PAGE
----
Tennessee Republicans: A party divorced from its base


WASHINGTON, March 22, 2014 — Every year in Nashville, the Tennessee Republican Party carries on a tradition called the Statesman Dinner.

Republican politicians from all over the state attend, and the event usually brings in a big name Republican speaker. This year, the Party went through the list of big name Republicans they could bring in. Then they chose Chris Christie.

The bloviating New Jersey Governor will be addressing the Tennessee Republicans on May 30. The theme of the event is, “Blue Print for a Red Nation.” As soon as Christie’s invitation was announced, the ridicule began. People began to ask questions like, “Is Charlie Crist (former Florida governor and ex-Republican) not available?”

Conservative wrath was intense. The Tennessee Republican Party Facebook page was filled with non-stop criticism. One Tennessee State Legislator, Andy Holt, said he would not go. On his Facebook page, Hold asked, “Really, Tennessee GOP? Gov. Chris Christie? What an absolutely terrible idea!”

He added, “I simply cannot imply my support. I have spoken with a number of other legislators who share my disapproval.”

Then he made the point that nailed conservative objections.

“What about having a truly conservative Republican team-player come and speak to us and excite the ‘real’ base of the Republican Party in Tennessee? I’m willing to make suggestions if necessary.”

As with all things political, there is more to this story than meets the eye. This year, Tennessee’s senior Senator Lamar Alexander is up for reelection. Alexander is known to Tennessee conservatives as “Liberal Lamar.” Alexander is being challenged by conservative Joe Carr.

Last year, Tennessee GOP Chairman Chris Devaney was accused of breaking Party rules that direct that the Party remain neutral in primary challenges. That was after the Party sent out a letter under his signature that appeared to endorse Alexander for reelection.

If the Party selected a speaker who would really excite the base, such as Texas Senator Ted Cruz, it might generate a swell of support for Carr over Alexander. To some, that would be bad.

Tennessee Republicans are facing the same civil war that is being played out on the national stage.  Party leadership is the establishment; the conservative base, led by Tea Party groups, is increasingly frustrated with a party more interested in running the government than in leading with a conservative agenda.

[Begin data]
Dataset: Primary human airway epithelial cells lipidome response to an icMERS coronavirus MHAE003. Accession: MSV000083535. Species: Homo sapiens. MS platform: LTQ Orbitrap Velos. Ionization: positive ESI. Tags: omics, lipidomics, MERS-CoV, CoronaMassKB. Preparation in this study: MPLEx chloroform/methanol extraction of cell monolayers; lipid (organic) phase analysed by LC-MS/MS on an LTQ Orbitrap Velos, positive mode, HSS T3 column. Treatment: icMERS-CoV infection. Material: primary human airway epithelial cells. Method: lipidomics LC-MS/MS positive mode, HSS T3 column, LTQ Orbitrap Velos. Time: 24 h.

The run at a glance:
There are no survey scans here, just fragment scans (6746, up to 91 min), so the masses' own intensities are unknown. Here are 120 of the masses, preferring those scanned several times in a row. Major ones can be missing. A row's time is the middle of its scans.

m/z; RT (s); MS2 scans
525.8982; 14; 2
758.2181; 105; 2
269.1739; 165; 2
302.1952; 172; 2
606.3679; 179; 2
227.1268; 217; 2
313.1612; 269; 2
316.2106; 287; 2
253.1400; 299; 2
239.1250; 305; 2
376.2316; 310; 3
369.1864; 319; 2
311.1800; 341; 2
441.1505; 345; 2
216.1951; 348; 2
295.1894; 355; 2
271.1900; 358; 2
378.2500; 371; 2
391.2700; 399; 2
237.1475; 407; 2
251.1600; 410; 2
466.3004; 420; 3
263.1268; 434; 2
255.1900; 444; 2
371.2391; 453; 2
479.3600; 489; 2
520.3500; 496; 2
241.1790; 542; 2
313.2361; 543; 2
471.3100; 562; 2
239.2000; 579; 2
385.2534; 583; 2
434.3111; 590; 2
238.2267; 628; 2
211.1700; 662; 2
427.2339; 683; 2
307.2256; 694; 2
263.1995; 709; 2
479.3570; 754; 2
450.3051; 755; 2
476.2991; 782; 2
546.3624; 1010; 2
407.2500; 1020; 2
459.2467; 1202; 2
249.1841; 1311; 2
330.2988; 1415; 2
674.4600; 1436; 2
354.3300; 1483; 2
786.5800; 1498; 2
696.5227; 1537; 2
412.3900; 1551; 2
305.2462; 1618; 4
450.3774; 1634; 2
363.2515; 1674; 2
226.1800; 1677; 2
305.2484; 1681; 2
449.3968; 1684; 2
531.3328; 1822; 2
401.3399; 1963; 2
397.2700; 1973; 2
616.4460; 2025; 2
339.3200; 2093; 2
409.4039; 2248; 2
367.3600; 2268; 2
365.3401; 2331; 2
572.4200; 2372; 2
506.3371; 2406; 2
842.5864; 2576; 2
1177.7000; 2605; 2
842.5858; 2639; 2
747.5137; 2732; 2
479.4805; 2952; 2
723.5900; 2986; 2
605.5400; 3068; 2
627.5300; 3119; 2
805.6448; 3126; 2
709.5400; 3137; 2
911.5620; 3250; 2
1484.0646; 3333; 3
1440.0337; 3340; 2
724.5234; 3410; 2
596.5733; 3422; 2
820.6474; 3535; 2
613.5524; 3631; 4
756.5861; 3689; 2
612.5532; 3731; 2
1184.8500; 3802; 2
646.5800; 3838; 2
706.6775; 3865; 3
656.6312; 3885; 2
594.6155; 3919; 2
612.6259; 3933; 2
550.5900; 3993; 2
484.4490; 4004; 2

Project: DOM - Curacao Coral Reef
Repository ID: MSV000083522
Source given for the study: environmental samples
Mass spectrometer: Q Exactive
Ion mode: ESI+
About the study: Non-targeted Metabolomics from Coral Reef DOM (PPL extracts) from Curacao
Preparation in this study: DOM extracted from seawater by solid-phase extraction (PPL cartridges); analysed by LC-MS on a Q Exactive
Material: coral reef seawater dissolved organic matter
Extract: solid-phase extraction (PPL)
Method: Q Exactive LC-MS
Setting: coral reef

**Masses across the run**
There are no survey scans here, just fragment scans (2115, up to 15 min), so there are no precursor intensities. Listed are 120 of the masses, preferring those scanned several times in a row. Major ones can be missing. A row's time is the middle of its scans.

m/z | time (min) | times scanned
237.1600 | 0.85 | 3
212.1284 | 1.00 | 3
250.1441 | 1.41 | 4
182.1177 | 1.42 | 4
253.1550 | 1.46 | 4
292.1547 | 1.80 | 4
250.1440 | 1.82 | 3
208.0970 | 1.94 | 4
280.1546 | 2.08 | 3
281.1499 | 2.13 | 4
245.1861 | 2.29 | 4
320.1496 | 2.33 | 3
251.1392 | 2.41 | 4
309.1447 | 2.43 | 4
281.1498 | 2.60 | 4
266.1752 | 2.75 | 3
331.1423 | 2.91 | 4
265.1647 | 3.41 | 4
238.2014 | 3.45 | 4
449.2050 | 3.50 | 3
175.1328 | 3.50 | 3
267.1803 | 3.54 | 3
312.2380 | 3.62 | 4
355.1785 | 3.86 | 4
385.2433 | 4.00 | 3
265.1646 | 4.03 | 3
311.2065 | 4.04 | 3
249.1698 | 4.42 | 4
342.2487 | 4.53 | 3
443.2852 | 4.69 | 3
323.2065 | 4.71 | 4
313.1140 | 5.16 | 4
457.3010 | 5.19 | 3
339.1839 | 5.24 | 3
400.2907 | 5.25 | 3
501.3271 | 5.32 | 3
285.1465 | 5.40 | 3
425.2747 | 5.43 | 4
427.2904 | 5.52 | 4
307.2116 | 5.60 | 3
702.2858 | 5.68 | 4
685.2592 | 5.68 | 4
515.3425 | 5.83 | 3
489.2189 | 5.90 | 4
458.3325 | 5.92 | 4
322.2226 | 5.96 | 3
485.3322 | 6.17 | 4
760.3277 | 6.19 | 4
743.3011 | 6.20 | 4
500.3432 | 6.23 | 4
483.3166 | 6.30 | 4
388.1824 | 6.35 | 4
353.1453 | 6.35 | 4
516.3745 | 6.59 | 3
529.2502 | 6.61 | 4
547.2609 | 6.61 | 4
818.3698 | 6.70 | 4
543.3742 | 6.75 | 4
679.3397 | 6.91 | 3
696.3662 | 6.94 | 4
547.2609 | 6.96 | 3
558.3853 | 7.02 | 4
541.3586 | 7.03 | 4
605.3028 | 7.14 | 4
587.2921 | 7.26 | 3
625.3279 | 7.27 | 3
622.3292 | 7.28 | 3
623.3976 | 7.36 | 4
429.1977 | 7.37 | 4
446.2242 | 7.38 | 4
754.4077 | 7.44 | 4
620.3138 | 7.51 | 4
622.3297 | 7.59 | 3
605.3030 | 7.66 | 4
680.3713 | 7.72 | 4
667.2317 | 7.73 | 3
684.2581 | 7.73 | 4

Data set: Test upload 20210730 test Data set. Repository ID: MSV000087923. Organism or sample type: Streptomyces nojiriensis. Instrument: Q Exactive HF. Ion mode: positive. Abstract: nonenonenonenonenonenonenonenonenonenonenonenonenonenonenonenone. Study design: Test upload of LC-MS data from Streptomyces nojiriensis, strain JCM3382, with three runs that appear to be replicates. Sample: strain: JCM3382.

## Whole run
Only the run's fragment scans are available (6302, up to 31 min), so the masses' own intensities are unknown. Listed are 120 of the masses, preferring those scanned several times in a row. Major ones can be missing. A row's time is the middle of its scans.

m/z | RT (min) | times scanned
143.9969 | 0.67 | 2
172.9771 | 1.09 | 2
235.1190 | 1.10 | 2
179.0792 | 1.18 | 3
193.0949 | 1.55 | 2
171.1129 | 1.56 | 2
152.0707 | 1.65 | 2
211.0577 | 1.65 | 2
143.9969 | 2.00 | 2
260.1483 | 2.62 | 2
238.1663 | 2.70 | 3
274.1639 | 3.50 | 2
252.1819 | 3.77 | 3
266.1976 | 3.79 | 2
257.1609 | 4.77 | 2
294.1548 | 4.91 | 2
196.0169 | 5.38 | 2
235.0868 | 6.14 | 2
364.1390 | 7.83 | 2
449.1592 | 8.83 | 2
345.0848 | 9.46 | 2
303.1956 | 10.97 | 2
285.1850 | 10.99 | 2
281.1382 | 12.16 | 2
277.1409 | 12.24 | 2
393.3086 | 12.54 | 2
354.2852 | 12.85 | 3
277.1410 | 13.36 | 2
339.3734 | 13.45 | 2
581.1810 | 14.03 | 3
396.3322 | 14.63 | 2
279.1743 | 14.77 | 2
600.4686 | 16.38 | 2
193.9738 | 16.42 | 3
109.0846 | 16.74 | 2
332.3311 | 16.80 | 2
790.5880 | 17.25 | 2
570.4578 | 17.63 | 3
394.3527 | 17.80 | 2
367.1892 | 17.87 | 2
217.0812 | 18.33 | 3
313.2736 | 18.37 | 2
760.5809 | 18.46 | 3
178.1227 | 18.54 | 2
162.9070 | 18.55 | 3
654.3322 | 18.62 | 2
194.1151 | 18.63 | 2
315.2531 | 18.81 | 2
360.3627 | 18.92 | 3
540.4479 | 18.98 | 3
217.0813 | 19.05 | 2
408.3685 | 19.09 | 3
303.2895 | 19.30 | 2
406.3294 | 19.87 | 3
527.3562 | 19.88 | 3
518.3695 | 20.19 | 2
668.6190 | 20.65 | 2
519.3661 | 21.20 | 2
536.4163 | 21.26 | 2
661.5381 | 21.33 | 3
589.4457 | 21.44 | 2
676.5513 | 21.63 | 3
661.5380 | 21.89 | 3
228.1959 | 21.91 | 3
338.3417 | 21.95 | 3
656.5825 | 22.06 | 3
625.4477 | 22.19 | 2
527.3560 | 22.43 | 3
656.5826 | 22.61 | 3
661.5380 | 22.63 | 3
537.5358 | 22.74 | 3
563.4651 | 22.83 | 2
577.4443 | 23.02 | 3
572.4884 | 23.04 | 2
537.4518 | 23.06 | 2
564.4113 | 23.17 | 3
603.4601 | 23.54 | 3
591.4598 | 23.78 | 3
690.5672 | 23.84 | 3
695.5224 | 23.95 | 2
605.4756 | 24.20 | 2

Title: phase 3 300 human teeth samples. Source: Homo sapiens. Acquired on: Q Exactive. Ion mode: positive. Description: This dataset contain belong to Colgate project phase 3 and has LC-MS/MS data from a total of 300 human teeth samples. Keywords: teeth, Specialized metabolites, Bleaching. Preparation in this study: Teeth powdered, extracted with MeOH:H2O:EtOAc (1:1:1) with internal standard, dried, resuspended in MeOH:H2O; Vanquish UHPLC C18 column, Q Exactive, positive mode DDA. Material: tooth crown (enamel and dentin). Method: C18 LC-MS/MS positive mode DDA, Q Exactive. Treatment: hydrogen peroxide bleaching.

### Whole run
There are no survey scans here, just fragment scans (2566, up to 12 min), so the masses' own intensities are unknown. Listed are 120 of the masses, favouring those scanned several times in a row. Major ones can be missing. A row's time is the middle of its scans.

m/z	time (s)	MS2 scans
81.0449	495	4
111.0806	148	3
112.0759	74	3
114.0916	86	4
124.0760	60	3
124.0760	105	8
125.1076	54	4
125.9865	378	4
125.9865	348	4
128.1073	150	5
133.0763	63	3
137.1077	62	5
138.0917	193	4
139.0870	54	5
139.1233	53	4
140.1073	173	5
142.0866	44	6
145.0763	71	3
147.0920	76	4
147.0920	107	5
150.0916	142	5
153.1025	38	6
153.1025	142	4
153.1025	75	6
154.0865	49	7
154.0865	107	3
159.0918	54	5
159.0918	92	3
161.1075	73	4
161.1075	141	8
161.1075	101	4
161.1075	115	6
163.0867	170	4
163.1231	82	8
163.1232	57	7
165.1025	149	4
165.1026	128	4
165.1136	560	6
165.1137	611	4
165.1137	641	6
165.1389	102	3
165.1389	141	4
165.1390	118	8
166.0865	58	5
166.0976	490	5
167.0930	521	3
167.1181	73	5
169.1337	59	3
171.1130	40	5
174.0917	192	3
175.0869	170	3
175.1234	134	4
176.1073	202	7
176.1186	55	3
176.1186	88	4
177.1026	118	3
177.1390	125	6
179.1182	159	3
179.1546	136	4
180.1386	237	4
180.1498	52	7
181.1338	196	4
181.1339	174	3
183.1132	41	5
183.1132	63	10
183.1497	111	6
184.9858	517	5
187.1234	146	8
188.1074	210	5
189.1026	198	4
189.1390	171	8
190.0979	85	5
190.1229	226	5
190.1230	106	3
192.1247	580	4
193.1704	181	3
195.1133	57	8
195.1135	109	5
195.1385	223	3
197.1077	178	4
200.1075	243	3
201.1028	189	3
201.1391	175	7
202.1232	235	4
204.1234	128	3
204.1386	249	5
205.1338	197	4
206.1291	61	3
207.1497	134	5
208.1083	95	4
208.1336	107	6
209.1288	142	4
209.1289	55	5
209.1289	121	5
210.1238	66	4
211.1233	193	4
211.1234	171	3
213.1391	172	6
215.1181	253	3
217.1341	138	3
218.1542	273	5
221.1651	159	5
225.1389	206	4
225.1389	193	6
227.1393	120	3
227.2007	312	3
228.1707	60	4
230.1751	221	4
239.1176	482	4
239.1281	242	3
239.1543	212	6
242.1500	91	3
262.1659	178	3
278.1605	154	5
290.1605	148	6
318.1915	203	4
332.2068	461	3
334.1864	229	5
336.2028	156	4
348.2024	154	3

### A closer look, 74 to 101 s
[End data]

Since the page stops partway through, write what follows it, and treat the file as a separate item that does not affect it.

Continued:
If the Party wanted to do something to hurt Joe Carr’s efforts and help Lamar Alexander, they could not have chosen a better speaker for that purpose than Chris Christie. If that is the strategy, it appears to be working.

Tennessee conservatives are joining Andy Holt to declare on social media that they will not be going to the dinner.

Sooner or later, the Republican Party at either the state or national level is going to realize it really does need its base. There is a groundswell of voters who are no longer simply going to push the button for a Republican under the theory he or she is the lesser of two evils.

Sooner rather than later, a lot of voters are going to decide there is no lesser of two evils.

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Judson Phillips is the founder of Tea Party Nation, one of the largest Tea Party Groups in the country and the number one national tea party site on the Internet. A lawyer by profession, Judson has been involved in politics since his teens. “Ronald Reagan inspired me,” he says. Judson became involved in the Tea Party movement in February 2009 after hearing Rick Santelli’s rant on CNBC. “I heard there was going to be a Tea Party in Chicago inspired by Santelli, but didn’t know if anyone was doing a rally in Nashville where I was based. Finally I emailed Michelle Malkin and asked her if there was a Tea Party in Nashville. Malkin sent an email back saying, ‘No, why don’t you organize one?’ I did.” The first Tea Party in Nashville was held late February 2009 which drew a crowd of about 600. Judson then organized the Tax Day Tea Party in Nashville, which drew over 10,000 people into downtown. It was at this time that Tea Party Nation was formed. Later that year, Judson decided to bring activists from across the country together, so he organized the first National Tea Party Convention in February 2010, which featured Alaska’s former Governor and Republican Vice Presidential Nominee, Sarah Palin as it’s keynote speaker. He currently manages the Tea Party Nation website, writes several daily columns and is working on more projects than any one person should. He is a frequent guest on cable and broadcast news shows, including on Fox, MSNBC, CNN and others.
  • acmaurer

    I keep asking the same question in Colorado. Without the conservative base, there is no Republican Party.